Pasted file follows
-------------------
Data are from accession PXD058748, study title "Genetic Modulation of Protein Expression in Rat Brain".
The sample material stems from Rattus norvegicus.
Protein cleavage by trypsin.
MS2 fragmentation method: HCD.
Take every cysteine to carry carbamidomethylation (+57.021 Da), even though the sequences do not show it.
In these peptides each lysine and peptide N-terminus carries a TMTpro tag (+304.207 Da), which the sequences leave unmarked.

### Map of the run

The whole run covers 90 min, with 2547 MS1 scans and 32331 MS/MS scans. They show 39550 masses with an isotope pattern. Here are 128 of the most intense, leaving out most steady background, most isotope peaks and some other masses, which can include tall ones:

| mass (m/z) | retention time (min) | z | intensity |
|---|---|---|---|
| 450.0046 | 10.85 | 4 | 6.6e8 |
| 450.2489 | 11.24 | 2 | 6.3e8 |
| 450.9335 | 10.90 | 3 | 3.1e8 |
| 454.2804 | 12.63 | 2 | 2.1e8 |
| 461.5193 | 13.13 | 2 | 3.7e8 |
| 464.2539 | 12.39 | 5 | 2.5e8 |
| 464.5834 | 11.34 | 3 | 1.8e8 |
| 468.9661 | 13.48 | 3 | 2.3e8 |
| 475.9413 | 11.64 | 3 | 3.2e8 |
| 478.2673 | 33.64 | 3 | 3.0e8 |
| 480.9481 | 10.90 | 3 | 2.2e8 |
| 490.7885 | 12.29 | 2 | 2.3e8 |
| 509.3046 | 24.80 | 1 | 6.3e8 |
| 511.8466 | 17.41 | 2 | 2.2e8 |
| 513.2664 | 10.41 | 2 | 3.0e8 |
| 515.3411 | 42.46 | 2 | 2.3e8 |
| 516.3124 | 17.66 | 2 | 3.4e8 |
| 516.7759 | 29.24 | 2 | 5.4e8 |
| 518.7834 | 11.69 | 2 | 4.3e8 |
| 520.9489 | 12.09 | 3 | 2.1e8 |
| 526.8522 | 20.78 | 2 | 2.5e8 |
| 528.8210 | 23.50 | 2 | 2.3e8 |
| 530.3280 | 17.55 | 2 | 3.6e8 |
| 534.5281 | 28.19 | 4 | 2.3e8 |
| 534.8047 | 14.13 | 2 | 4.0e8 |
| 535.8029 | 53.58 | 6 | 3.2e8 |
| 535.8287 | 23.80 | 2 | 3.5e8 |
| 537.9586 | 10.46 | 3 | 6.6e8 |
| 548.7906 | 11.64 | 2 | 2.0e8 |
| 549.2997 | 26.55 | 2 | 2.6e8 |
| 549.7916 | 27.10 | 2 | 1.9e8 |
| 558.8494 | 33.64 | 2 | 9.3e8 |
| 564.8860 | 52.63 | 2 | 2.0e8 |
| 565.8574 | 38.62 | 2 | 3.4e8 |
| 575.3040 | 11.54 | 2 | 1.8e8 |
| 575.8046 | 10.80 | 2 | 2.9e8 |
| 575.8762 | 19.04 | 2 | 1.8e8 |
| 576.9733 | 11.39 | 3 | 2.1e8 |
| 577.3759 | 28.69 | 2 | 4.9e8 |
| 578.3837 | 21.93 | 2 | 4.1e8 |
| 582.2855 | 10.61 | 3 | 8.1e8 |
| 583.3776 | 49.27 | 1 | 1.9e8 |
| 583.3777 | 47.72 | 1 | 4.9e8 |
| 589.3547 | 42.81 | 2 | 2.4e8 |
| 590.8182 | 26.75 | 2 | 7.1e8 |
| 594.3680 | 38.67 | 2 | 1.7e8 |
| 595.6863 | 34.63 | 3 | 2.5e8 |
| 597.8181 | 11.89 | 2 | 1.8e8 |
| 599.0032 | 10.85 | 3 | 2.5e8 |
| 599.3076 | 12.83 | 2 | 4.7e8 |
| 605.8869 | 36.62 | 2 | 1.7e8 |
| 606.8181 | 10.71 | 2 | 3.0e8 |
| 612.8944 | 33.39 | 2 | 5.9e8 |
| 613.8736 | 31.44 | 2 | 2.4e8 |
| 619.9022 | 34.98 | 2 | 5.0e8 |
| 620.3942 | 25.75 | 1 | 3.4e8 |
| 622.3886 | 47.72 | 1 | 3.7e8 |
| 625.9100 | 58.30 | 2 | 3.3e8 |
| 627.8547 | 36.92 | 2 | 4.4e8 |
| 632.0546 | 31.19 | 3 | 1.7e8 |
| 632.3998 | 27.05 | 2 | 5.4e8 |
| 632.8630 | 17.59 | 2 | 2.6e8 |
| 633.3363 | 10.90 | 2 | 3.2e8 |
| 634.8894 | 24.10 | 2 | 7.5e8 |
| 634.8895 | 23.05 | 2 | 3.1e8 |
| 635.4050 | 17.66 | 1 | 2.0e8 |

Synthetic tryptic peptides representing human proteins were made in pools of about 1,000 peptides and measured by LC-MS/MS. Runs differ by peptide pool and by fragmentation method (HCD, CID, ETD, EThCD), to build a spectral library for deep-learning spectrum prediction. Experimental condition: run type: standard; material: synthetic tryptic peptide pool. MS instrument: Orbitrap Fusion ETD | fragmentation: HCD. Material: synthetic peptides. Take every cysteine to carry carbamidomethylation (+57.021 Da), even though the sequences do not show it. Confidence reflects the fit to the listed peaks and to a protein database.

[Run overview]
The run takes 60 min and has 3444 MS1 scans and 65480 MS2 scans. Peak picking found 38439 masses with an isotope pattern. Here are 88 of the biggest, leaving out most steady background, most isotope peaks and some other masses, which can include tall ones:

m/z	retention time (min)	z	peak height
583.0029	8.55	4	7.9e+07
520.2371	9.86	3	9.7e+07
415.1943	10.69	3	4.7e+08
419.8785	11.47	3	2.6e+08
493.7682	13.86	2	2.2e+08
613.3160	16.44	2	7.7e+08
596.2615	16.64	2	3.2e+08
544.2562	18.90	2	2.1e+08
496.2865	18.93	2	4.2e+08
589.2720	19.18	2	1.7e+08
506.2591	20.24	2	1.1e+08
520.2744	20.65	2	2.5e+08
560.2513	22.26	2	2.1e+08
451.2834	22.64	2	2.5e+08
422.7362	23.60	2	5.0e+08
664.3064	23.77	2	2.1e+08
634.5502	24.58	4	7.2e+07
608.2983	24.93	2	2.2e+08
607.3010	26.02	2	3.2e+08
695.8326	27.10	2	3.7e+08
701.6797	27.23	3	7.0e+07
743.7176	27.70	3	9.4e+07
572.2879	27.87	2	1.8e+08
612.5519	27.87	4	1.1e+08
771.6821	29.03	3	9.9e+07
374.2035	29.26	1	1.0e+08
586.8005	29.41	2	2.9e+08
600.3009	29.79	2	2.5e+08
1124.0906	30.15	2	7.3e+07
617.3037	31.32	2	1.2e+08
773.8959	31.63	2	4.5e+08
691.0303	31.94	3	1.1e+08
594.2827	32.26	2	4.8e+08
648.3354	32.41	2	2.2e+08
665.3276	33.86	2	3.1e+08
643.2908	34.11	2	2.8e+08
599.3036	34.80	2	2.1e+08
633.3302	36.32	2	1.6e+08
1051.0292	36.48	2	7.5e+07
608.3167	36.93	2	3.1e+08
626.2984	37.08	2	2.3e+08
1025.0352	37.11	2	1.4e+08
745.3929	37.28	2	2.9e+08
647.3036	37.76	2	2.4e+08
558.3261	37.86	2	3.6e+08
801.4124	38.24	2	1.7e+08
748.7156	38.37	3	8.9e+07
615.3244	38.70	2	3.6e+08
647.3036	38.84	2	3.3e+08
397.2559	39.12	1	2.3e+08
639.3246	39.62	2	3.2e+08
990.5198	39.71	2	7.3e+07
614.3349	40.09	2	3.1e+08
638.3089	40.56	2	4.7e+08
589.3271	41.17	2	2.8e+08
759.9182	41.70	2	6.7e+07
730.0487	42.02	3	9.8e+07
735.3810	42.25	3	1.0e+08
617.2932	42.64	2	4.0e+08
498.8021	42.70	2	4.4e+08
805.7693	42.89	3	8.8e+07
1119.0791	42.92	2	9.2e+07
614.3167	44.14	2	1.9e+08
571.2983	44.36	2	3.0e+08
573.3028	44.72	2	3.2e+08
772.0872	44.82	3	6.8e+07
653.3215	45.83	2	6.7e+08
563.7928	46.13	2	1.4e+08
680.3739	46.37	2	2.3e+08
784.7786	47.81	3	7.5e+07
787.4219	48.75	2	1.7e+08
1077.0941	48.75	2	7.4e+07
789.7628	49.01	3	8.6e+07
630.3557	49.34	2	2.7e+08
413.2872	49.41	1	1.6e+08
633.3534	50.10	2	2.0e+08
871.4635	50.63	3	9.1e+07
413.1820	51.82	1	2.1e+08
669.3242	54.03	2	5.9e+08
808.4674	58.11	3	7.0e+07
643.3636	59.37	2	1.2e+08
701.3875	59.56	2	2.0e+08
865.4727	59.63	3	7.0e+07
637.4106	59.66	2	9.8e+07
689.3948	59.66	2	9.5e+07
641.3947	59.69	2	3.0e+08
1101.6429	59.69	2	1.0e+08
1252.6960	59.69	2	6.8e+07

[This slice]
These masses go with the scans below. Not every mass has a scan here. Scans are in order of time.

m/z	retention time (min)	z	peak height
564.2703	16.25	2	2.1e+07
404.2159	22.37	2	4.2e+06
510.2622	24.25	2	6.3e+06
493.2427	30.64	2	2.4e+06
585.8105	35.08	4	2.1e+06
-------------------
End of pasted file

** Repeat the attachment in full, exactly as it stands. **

Data are from accession PXD058748, study title "Genetic Modulation of Protein Expression in Rat Brain".
The sample material stems from Rattus norvegicus.
Protein cleavage by trypsin.
MS2 fragmentation method: HCD.
Take every cysteine to carry carbamidomethylation (+57.021 Da), even though the sequences do not show it.
In these peptides each lysine and peptide N-terminus carries a TMTpro tag (+304.207 Da), which the sequences leave unmarked.

### Map of the run

The whole run covers 90 min, with 2547 MS1 scans and 32331 MS/MS scans. They show 39550 masses with an isotope pattern. Here are 128 of the most intense, leaving out most steady background, most isotope peaks and some other masses, which can include tall ones:

| mass (m/z) | retention time (min) | z | intensity |
|---|---|---|---|
| 450.0046 | 10.85 | 4 | 6.6e8 |
| 450.2489 | 11.24 | 2 | 6.3e8 |
| 450.9335 | 10.90 | 3 | 3.1e8 |
| 454.2804 | 12.63 | 2 | 2.1e8 |
| 461.5193 | 13.13 | 2 | 3.7e8 |
| 464.2539 | 12.39 | 5 | 2.5e8 |
| 464.5834 | 11.34 | 3 | 1.8e8 |
| 468.9661 | 13.48 | 3 | 2.3e8 |
| 475.9413 | 11.64 | 3 | 3.2e8 |
| 478.2673 | 33.64 | 3 | 3.0e8 |
| 480.9481 | 10.90 | 3 | 2.2e8 |
| 490.7885 | 12.29 | 2 | 2.3e8 |
| 509.3046 | 24.80 | 1 | 6.3e8 |
| 511.8466 | 17.41 | 2 | 2.2e8 |
| 513.2664 | 10.41 | 2 | 3.0e8 |
| 515.3411 | 42.46 | 2 | 2.3e8 |
| 516.3124 | 17.66 | 2 | 3.4e8 |
| 516.7759 | 29.24 | 2 | 5.4e8 |
| 518.7834 | 11.69 | 2 | 4.3e8 |
| 520.9489 | 12.09 | 3 | 2.1e8 |
| 526.8522 | 20.78 | 2 | 2.5e8 |
| 528.8210 | 23.50 | 2 | 2.3e8 |
| 530.3280 | 17.55 | 2 | 3.6e8 |
| 534.5281 | 28.19 | 4 | 2.3e8 |
| 534.8047 | 14.13 | 2 | 4.0e8 |
| 535.8029 | 53.58 | 6 | 3.2e8 |
| 535.8287 | 23.80 | 2 | 3.5e8 |
| 537.9586 | 10.46 | 3 | 6.6e8 |
| 548.7906 | 11.64 | 2 | 2.0e8 |
| 549.2997 | 26.55 | 2 | 2.6e8 |
| 549.7916 | 27.10 | 2 | 1.9e8 |
| 558.8494 | 33.64 | 2 | 9.3e8 |
| 564.8860 | 52.63 | 2 | 2.0e8 |
| 565.8574 | 38.62 | 2 | 3.4e8 |
| 575.3040 | 11.54 | 2 | 1.8e8 |
| 575.8046 | 10.80 | 2 | 2.9e8 |
| 575.8762 | 19.04 | 2 | 1.8e8 |
| 576.9733 | 11.39 | 3 | 2.1e8 |
| 577.3759 | 28.69 | 2 | 4.9e8 |
| 578.3837 | 21.93 | 2 | 4.1e8 |
| 582.2855 | 10.61 | 3 | 8.1e8 |
| 583.3776 | 49.27 | 1 | 1.9e8 |
| 583.3777 | 47.72 | 1 | 4.9e8 |
| 589.3547 | 42.81 | 2 | 2.4e8 |
| 590.8182 | 26.75 | 2 | 7.1e8 |
| 594.3680 | 38.67 | 2 | 1.7e8 |
| 595.6863 | 34.63 | 3 | 2.5e8 |
| 597.8181 | 11.89 | 2 | 1.8e8 |
| 599.0032 | 10.85 | 3 | 2.5e8 |
| 599.3076 | 12.83 | 2 | 4.7e8 |
| 605.8869 | 36.62 | 2 | 1.7e8 |
| 606.8181 | 10.71 | 2 | 3.0e8 |
| 612.8944 | 33.39 | 2 | 5.9e8 |
| 613.8736 | 31.44 | 2 | 2.4e8 |
| 619.9022 | 34.98 | 2 | 5.0e8 |
| 620.3942 | 25.75 | 1 | 3.4e8 |
| 622.3886 | 47.72 | 1 | 3.7e8 |
| 625.9100 | 58.30 | 2 | 3.3e8 |
| 627.8547 | 36.92 | 2 | 4.4e8 |
| 632.0546 | 31.19 | 3 | 1.7e8 |
| 632.3998 | 27.05 | 2 | 5.4e8 |
| 632.8630 | 17.59 | 2 | 2.6e8 |
| 633.3363 | 10.90 | 2 | 3.2e8 |
| 634.8894 | 24.10 | 2 | 7.5e8 |
| 634.8895 | 23.05 | 2 | 3.1e8 |
| 635.4050 | 17.66 | 1 | 2.0e8 |

Synthetic tryptic peptides representing human proteins were made in pools of about 1,000 peptides and measured by LC-MS/MS. Runs differ by peptide pool and by fragmentation method (HCD, CID, ETD, EThCD), to build a spectral library for deep-learning spectrum prediction. Experimental condition: run type: standard; material: synthetic tryptic peptide pool. MS instrument: Orbitrap Fusion ETD | fragmentation: HCD. Material: synthetic peptides. Take every cysteine to carry carbamidomethylation (+57.021 Da), even though the sequences do not show it. Confidence reflects the fit to the listed peaks and to a protein database.

[Run overview]
The run takes 60 min and has 3444 MS1 scans and 65480 MS2 scans. Peak picking found 38439 masses with an isotope pattern. Here are 88 of the biggest, leaving out most steady background, most isotope peaks and some other masses, which can include tall ones:

m/z	retention time (min)	z	peak height
583.0029	8.55	4	7.9e+07
520.2371	9.86	3	9.7e+07
415.1943	10.69	3	4.7e+08
419.8785	11.47	3	2.6e+08
493.7682	13.86	2	2.2e+08
613.3160	16.44	2	7.7e+08
596.2615	16.64	2	3.2e+08
544.2562	18.90	2	2.1e+08
496.2865	18.93	2	4.2e+08
589.2720	19.18	2	1.7e+08
506.2591	20.24	2	1.1e+08
520.2744	20.65	2	2.5e+08
560.2513	22.26	2	2.1e+08
451.2834	22.64	2	2.5e+08
422.7362	23.60	2	5.0e+08
664.3064	23.77	2	2.1e+08
634.5502	24.58	4	7.2e+07
608.2983	24.93	2	2.2e+08
607.3010	26.02	2	3.2e+08
695.8326	27.10	2	3.7e+08
701.6797	27.23	3	7.0e+07
743.7176	27.70	3	9.4e+07
572.2879	27.87	2	1.8e+08
612.5519	27.87	4	1.1e+08
771.6821	29.03	3	9.9e+07
374.2035	29.26	1	1.0e+08
586.8005	29.41	2	2.9e+08
600.3009	29.79	2	2.5e+08
1124.0906	30.15	2	7.3e+07
617.3037	31.32	2	1.2e+08
773.8959	31.63	2	4.5e+08
691.0303	31.94	3	1.1e+08
594.2827	32.26	2	4.8e+08
648.3354	32.41	2	2.2e+08
665.3276	33.86	2	3.1e+08
643.2908	34.11	2	2.8e+08
599.3036	34.80	2	2.1e+08
633.3302	36.32	2	1.6e+08
1051.0292	36.48	2	7.5e+07
608.3167	36.93	2	3.1e+08
626.2984	37.08	2	2.3e+08
1025.0352	37.11	2	1.4e+08
745.3929	37.28	2	2.9e+08
647.3036	37.76	2	2.4e+08
558.3261	37.86	2	3.6e+08
801.4124	38.24	2	1.7e+08
748.7156	38.37	3	8.9e+07
615.3244	38.70	2	3.6e+08
647.3036	38.84	2	3.3e+08
397.2559	39.12	1	2.3e+08
639.3246	39.62	2	3.2e+08
990.5198	39.71	2	7.3e+07
614.3349	40.09	2	3.1e+08
638.3089	40.56	2	4.7e+08
589.3271	41.17	2	2.8e+08
759.9182	41.70	2	6.7e+07
730.0487	42.02	3	9.8e+07
735.3810	42.25	3	1.0e+08
617.2932	42.64	2	4.0e+08
498.8021	42.70	2	4.4e+08
805.7693	42.89	3	8.8e+07
1119.0791	42.92	2	9.2e+07
614.3167	44.14	2	1.9e+08
571.2983	44.36	2	3.0e+08
573.3028	44.72	2	3.2e+08
772.0872	44.82	3	6.8e+07
653.3215	45.83	2	6.7e+08
563.7928	46.13	2	1.4e+08
680.3739	46.37	2	2.3e+08
784.7786	47.81	3	7.5e+07
787.4219	48.75	2	1.7e+08
1077.0941	48.75	2	7.4e+07
789.7628	49.01	3	8.6e+07
630.3557	49.34	2	2.7e+08
413.2872	49.41	1	1.6e+08
633.3534	50.10	2	2.0e+08
871.4635	50.63	3	9.1e+07
413.1820	51.82	1	2.1e+08
669.3242	54.03	2	5.9e+08
808.4674	58.11	3	7.0e+07
643.3636	59.37	2	1.2e+08
701.3875	59.56	2	2.0e+08
865.4727	59.63	3	7.0e+07
637.4106	59.66	2	9.8e+07
689.3948	59.66	2	9.5e+07
641.3947	59.69	2	3.0e+08
1101.6429	59.69	2	1.0e+08
1252.6960	59.69	2	6.8e+07

[This slice]
These masses go with the scans below. Not every mass has a scan here. Scans are in order of time.

m/z	retention time (min)	z	peak height
564.2703	16.25	2	2.1e+07
404.2159	22.37	2	4.2e+06
510.2622	24.25	2	6.3e+06
493.2427	30.64	2	2.4e+06
585.8105	35.08	4	2.1e+06